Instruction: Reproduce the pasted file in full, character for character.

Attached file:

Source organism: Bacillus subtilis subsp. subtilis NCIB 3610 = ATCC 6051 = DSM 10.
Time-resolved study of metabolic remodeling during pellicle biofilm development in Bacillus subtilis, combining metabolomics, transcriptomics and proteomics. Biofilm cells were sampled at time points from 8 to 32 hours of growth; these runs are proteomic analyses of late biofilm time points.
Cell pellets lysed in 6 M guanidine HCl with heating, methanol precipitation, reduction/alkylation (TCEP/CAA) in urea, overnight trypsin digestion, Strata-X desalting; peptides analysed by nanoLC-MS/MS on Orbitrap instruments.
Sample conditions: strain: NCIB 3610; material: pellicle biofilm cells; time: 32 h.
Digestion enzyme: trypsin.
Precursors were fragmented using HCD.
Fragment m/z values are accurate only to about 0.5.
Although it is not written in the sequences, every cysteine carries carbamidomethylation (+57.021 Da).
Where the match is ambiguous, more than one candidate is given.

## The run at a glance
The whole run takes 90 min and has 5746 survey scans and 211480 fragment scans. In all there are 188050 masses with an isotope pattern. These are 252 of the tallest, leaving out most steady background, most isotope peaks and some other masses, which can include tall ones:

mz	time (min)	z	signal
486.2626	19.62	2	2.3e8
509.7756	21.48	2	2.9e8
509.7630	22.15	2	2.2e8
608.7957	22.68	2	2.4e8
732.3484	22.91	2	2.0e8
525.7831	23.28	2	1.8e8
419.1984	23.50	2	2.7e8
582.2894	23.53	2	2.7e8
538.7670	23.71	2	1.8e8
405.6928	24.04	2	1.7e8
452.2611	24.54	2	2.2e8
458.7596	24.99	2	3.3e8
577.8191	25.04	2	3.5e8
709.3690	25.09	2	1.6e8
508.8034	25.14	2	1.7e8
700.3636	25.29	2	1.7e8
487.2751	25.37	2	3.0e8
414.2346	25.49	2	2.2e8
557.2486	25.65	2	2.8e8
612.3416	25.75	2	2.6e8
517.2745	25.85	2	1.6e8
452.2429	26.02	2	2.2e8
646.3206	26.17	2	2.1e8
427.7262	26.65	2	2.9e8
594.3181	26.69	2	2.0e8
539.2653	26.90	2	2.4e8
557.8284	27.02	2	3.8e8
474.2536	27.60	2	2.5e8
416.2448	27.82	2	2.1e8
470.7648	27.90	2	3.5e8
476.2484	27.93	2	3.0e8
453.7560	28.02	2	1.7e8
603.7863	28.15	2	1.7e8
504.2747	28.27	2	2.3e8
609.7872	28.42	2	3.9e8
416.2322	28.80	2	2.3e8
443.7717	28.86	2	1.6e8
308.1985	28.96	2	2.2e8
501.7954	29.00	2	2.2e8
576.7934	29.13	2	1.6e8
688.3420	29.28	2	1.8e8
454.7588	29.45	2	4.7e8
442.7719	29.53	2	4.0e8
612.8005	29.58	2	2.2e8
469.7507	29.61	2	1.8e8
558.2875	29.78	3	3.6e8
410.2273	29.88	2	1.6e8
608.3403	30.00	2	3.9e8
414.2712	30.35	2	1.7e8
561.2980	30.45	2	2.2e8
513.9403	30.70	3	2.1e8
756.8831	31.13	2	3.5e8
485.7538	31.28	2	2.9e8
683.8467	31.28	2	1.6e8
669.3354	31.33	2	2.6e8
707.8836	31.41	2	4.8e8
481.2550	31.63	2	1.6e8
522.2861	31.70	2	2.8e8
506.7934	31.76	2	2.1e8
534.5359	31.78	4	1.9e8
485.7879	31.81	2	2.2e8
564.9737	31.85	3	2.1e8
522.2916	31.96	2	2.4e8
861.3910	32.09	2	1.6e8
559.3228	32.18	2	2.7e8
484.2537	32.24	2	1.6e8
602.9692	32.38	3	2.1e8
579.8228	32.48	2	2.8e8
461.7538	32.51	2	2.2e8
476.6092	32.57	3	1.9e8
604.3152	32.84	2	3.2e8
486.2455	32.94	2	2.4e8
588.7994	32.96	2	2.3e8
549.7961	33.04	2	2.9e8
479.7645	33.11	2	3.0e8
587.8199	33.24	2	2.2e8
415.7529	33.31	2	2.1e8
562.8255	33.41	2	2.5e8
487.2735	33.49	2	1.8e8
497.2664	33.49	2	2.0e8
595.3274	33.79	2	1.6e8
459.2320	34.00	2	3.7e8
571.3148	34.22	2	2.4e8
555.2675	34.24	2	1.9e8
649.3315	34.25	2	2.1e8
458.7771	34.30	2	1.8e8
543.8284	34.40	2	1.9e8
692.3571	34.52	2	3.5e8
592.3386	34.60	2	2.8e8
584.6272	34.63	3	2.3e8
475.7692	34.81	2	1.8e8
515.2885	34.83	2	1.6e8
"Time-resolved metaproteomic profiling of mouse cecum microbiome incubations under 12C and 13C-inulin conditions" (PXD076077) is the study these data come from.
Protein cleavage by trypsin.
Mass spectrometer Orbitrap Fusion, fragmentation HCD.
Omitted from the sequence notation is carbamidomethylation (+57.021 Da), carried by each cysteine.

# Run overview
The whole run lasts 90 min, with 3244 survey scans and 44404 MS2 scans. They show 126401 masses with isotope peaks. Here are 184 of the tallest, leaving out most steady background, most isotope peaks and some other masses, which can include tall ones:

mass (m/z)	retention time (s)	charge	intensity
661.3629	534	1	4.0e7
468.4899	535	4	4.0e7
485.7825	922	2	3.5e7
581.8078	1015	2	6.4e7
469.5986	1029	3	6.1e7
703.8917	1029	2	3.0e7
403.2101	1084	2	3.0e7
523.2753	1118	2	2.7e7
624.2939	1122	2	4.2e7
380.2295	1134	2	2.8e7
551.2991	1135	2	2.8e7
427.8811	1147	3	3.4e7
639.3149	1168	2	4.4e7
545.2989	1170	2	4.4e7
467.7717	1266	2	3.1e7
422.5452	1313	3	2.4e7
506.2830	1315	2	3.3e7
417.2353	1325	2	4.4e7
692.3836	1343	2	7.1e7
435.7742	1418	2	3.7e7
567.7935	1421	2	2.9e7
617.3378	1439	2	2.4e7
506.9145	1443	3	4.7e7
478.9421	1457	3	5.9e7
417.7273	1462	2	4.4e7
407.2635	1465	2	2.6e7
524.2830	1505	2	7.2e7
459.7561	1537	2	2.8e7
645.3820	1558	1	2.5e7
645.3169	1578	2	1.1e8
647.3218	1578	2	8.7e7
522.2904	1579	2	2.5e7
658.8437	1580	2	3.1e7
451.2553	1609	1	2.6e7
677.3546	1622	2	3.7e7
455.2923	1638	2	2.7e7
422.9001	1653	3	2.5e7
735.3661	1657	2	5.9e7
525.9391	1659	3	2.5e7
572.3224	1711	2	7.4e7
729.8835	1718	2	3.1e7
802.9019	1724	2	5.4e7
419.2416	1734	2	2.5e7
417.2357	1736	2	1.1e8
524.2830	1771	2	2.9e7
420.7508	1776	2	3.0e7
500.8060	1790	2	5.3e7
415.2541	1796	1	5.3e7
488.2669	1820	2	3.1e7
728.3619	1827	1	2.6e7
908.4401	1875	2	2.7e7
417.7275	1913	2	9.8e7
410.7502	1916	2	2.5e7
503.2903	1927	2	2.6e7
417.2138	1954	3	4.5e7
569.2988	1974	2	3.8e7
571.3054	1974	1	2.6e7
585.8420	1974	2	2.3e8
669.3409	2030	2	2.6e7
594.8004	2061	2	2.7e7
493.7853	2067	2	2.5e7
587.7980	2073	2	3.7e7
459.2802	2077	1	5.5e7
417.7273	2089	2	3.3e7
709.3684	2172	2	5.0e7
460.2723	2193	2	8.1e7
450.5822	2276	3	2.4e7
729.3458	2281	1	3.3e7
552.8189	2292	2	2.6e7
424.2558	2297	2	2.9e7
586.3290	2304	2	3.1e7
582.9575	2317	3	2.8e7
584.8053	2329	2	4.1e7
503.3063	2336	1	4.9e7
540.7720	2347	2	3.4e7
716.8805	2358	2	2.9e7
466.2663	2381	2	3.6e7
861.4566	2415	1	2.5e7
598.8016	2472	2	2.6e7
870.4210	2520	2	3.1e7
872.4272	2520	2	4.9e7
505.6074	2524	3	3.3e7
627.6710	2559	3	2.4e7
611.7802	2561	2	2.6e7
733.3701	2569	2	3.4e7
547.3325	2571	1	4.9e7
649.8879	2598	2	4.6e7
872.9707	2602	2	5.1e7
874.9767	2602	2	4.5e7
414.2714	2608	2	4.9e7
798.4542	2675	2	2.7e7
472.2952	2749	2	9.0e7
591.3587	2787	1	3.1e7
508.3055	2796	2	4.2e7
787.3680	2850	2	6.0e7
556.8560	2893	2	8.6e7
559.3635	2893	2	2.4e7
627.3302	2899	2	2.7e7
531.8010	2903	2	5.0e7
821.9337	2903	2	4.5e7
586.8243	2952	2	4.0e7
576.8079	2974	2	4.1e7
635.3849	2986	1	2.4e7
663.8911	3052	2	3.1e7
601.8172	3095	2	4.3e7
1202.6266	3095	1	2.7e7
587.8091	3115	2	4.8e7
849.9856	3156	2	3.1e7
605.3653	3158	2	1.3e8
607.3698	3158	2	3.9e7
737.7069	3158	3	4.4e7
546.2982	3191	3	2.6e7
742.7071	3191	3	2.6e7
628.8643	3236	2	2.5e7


Source organism: Bacillus subtilis subsp. subtilis NCIB 3610 = ATCC 6051 = DSM 10.
Time-resolved study of metabolic remodeling during pellicle biofilm development in Bacillus subtilis, combining metabolomics, transcriptomics and proteomics. Biofilm cells were sampled at time points from 8 to 32 hours of growth; these runs are proteomic analyses of late biofilm time points.
Cell pellets lysed in 6 M guanidine HCl with heating, methanol precipitation, reduction/alkylation (TCEP/CAA) in urea, overnight trypsin digestion, Strata-X desalting; peptides analysed by nanoLC-MS/MS on Orbitrap instruments.
Sample conditions: strain: NCIB 3610; material: pellicle biofilm cells; time: 32 h.
Digestion enzyme: trypsin.
Precursors were fragmented using HCD.
Fragment m/z values are accurate only to about 0.5.
Although it is not written in the sequences, every cysteine carries carbamidomethylation (+57.021 Da).
Where the match is ambiguous, more than one candidate is given.

## The run at a glance
The whole run takes 90 min and has 5746 survey scans and 211480 fragment scans. In all there are 188050 masses with an isotope pattern. These are 252 of the tallest, leaving out most steady background, most isotope peaks and some other masses, which can include tall ones:

mz	time (min)	z	signal
486.2626	19.62	2	2.3e8
509.7756	21.48	2	2.9e8
509.7630	22.15	2	2.2e8
608.7957	22.68	2	2.4e8
732.3484	22.91	2	2.0e8
525.7831	23.28	2	1.8e8
419.1984	23.50	2	2.7e8
582.2894	23.53	2	2.7e8
538.7670	23.71	2	1.8e8
405.6928	24.04	2	1.7e8
452.2611	24.54	2	2.2e8
458.7596	24.99	2	3.3e8
577.8191	25.04	2	3.5e8
709.3690	25.09	2	1.6e8
508.8034	25.14	2	1.7e8
700.3636	25.29	2	1.7e8
487.2751	25.37	2	3.0e8
414.2346	25.49	2	2.2e8
557.2486	25.65	2	2.8e8
612.3416	25.75	2	2.6e8
517.2745	25.85	2	1.6e8
452.2429	26.02	2	2.2e8
646.3206	26.17	2	2.1e8
427.7262	26.65	2	2.9e8
594.3181	26.69	2	2.0e8
539.2653	26.90	2	2.4e8
557.8284	27.02	2	3.8e8
474.2536	27.60	2	2.5e8
416.2448	27.82	2	2.1e8
470.7648	27.90	2	3.5e8
476.2484	27.93	2	3.0e8
453.7560	28.02	2	1.7e8
603.7863	28.15	2	1.7e8
504.2747	28.27	2	2.3e8
609.7872	28.42	2	3.9e8
416.2322	28.80	2	2.3e8
443.7717	28.86	2	1.6e8
308.1985	28.96	2	2.2e8
501.7954	29.00	2	2.2e8
576.7934	29.13	2	1.6e8
688.3420	29.28	2	1.8e8
454.7588	29.45	2	4.7e8
442.7719	29.53	2	4.0e8
612.8005	29.58	2	2.2e8
469.7507	29.61	2	1.8e8
558.2875	29.78	3	3.6e8
410.2273	29.88	2	1.6e8
608.3403	30.00	2	3.9e8
414.2712	30.35	2	1.7e8
561.2980	30.45	2	2.2e8
513.9403	30.70	3	2.1e8
756.8831	31.13	2	3.5e8
485.7538	31.28	2	2.9e8
683.8467	31.28	2	1.6e8
669.3354	31.33	2	2.6e8
707.8836	31.41	2	4.8e8
481.2550	31.63	2	1.6e8
522.2861	31.70	2	2.8e8
506.7934	31.76	2	2.1e8
534.5359	31.78	4	1.9e8
485.7879	31.81	2	2.2e8
564.9737	31.85	3	2.1e8
522.2916	31.96	2	2.4e8
861.3910	32.09	2	1.6e8
559.3228	32.18	2	2.7e8
484.2537	32.24	2	1.6e8
602.9692	32.38	3	2.1e8
579.8228	32.48	2	2.8e8
461.7538	32.51	2	2.2e8
476.6092	32.57	3	1.9e8
604.3152	32.84	2	3.2e8
486.2455	32.94	2	2.4e8
588.7994	32.96	2	2.3e8
549.7961	33.04	2	2.9e8
479.7645	33.11	2	3.0e8
587.8199	33.24	2	2.2e8
415.7529	33.31	2	2.1e8
562.8255	33.41	2	2.5e8
487.2735	33.49	2	1.8e8
497.2664	33.49	2	2.0e8
595.3274	33.79	2	1.6e8
459.2320	34.00	2	3.7e8
571.3148	34.22	2	2.4e8
555.2675	34.24	2	1.9e8
649.3315	34.25	2	2.1e8
458.7771	34.30	2	1.8e8
543.8284	34.40	2	1.9e8
692.3571	34.52	2	3.5e8
592.3386	34.60	2	2.8e8
584.6272	34.63	3	2.3e8
475.7692	34.81	2	1.8e8
515.2885	34.83	2	1.6e8
"Time-resolved metaproteomic profiling of mouse cecum microbiome incubations under 12C and 13C-inulin conditions" (PXD076077) is the study these data come from.
Protein cleavage by trypsin.
Mass spectrometer Orbitrap Fusion, fragmentation HCD.
Omitted from the sequence notation is carbamidomethylation (+57.021 Da), carried by each cysteine.

# Run overview
The whole run lasts 90 min, with 3244 survey scans and 44404 MS2 scans. They show 126401 masses with isotope peaks. Here are 184 of the tallest, leaving out most steady background, most isotope peaks and some other masses, which can include tall ones:

mass (m/z)	retention time (s)	charge	intensity
661.3629	534	1	4.0e7
468.4899	535	4	4.0e7
485.7825	922	2	3.5e7
581.8078	1015	2	6.4e7
469.5986	1029	3	6.1e7
703.8917	1029	2	3.0e7
403.2101	1084	2	3.0e7
523.2753	1118	2	2.7e7
624.2939	1122	2	4.2e7
380.2295	1134	2	2.8e7
551.2991	1135	2	2.8e7
427.8811	1147	3	3.4e7
639.3149	1168	2	4.4e7
545.2989	1170	2	4.4e7
467.7717	1266	2	3.1e7
422.5452	1313	3	2.4e7
506.2830	1315	2	3.3e7
417.2353	1325	2	4.4e7
692.3836	1343	2	7.1e7
435.7742	1418	2	3.7e7
567.7935	1421	2	2.9e7
617.3378	1439	2	2.4e7
506.9145	1443	3	4.7e7
478.9421	1457	3	5.9e7
417.7273	1462	2	4.4e7
407.2635	1465	2	2.6e7
524.2830	1505	2	7.2e7
459.7561	1537	2	2.8e7
645.3820	1558	1	2.5e7
645.3169	1578	2	1.1e8
647.3218	1578	2	8.7e7
522.2904	1579	2	2.5e7
658.8437	1580	2	3.1e7
451.2553	1609	1	2.6e7
677.3546	1622	2	3.7e7
455.2923	1638	2	2.7e7
422.9001	1653	3	2.5e7
735.3661	1657	2	5.9e7
525.9391	1659	3	2.5e7
572.3224	1711	2	7.4e7
729.8835	1718	2	3.1e7
802.9019	1724	2	5.4e7
419.2416	1734	2	2.5e7
417.2357	1736	2	1.1e8
524.2830	1771	2	2.9e7
420.7508	1776	2	3.0e7
500.8060	1790	2	5.3e7
415.2541	1796	1	5.3e7
488.2669	1820	2	3.1e7
728.3619	1827	1	2.6e7
908.4401	1875	2	2.7e7
417.7275	1913	2	9.8e7
410.7502	1916	2	2.5e7
503.2903	1927	2	2.6e7
417.2138	1954	3	4.5e7
569.2988	1974	2	3.8e7
571.3054	1974	1	2.6e7
585.8420	1974	2	2.3e8
669.3409	2030	2	2.6e7
594.8004	2061	2	2.7e7
493.7853	2067	2	2.5e7
587.7980	2073	2	3.7e7
459.2802	2077	1	5.5e7
417.7273	2089	2	3.3e7
709.3684	2172	2	5.0e7
460.2723	2193	2	8.1e7
450.5822	2276	3	2.4e7
729.3458	2281	1	3.3e7
552.8189	2292	2	2.6e7
424.2558	2297	2	2.9e7
586.3290	2304	2	3.1e7
582.9575	2317	3	2.8e7
584.8053	2329	2	4.1e7
503.3063	2336	1	4.9e7
540.7720	2347	2	3.4e7
716.8805	2358	2	2.9e7
466.2663	2381	2	3.6e7
861.4566	2415	1	2.5e7
598.8016	2472	2	2.6e7
870.4210	2520	2	3.1e7
872.4272	2520	2	4.9e7
505.6074	2524	3	3.3e7
627.6710	2559	3	2.4e7
611.7802	2561	2	2.6e7
733.3701	2569	2	3.4e7
547.3325	2571	1	4.9e7
649.8879	2598	2	4.6e7
872.9707	2602	2	5.1e7
874.9767	2602	2	4.5e7
414.2714	2608	2	4.9e7
798.4542	2675	2	2.7e7
472.2952	2749	2	9.0e7
591.3587	2787	1	3.1e7
508.3055	2796	2	4.2e7
787.3680	2850	2	6.0e7
556.8560	2893	2	8.6e7
559.3635	2893	2	2.4e7
627.3302	2899	2	2.7e7
531.8010	2903	2	5.0e7
821.9337	2903	2	4.5e7
586.8243	2952	2	4.0e7
576.8079	2974	2	4.1e7
635.3849	2986	1	2.4e7
663.8911	3052	2	3.1e7
601.8172	3095	2	4.3e7
1202.6266	3095	1	2.7e7
587.8091	3115	2	4.8e7
849.9856	3156	2	3.1e7
605.3653	3158	2	1.3e8
607.3698	3158	2	3.9e7
737.7069	3158	3	4.4e7
546.2982	3191	3	2.6e7
742.7071	3191	3	2.6e7
628.8643	3236	2	2.5e7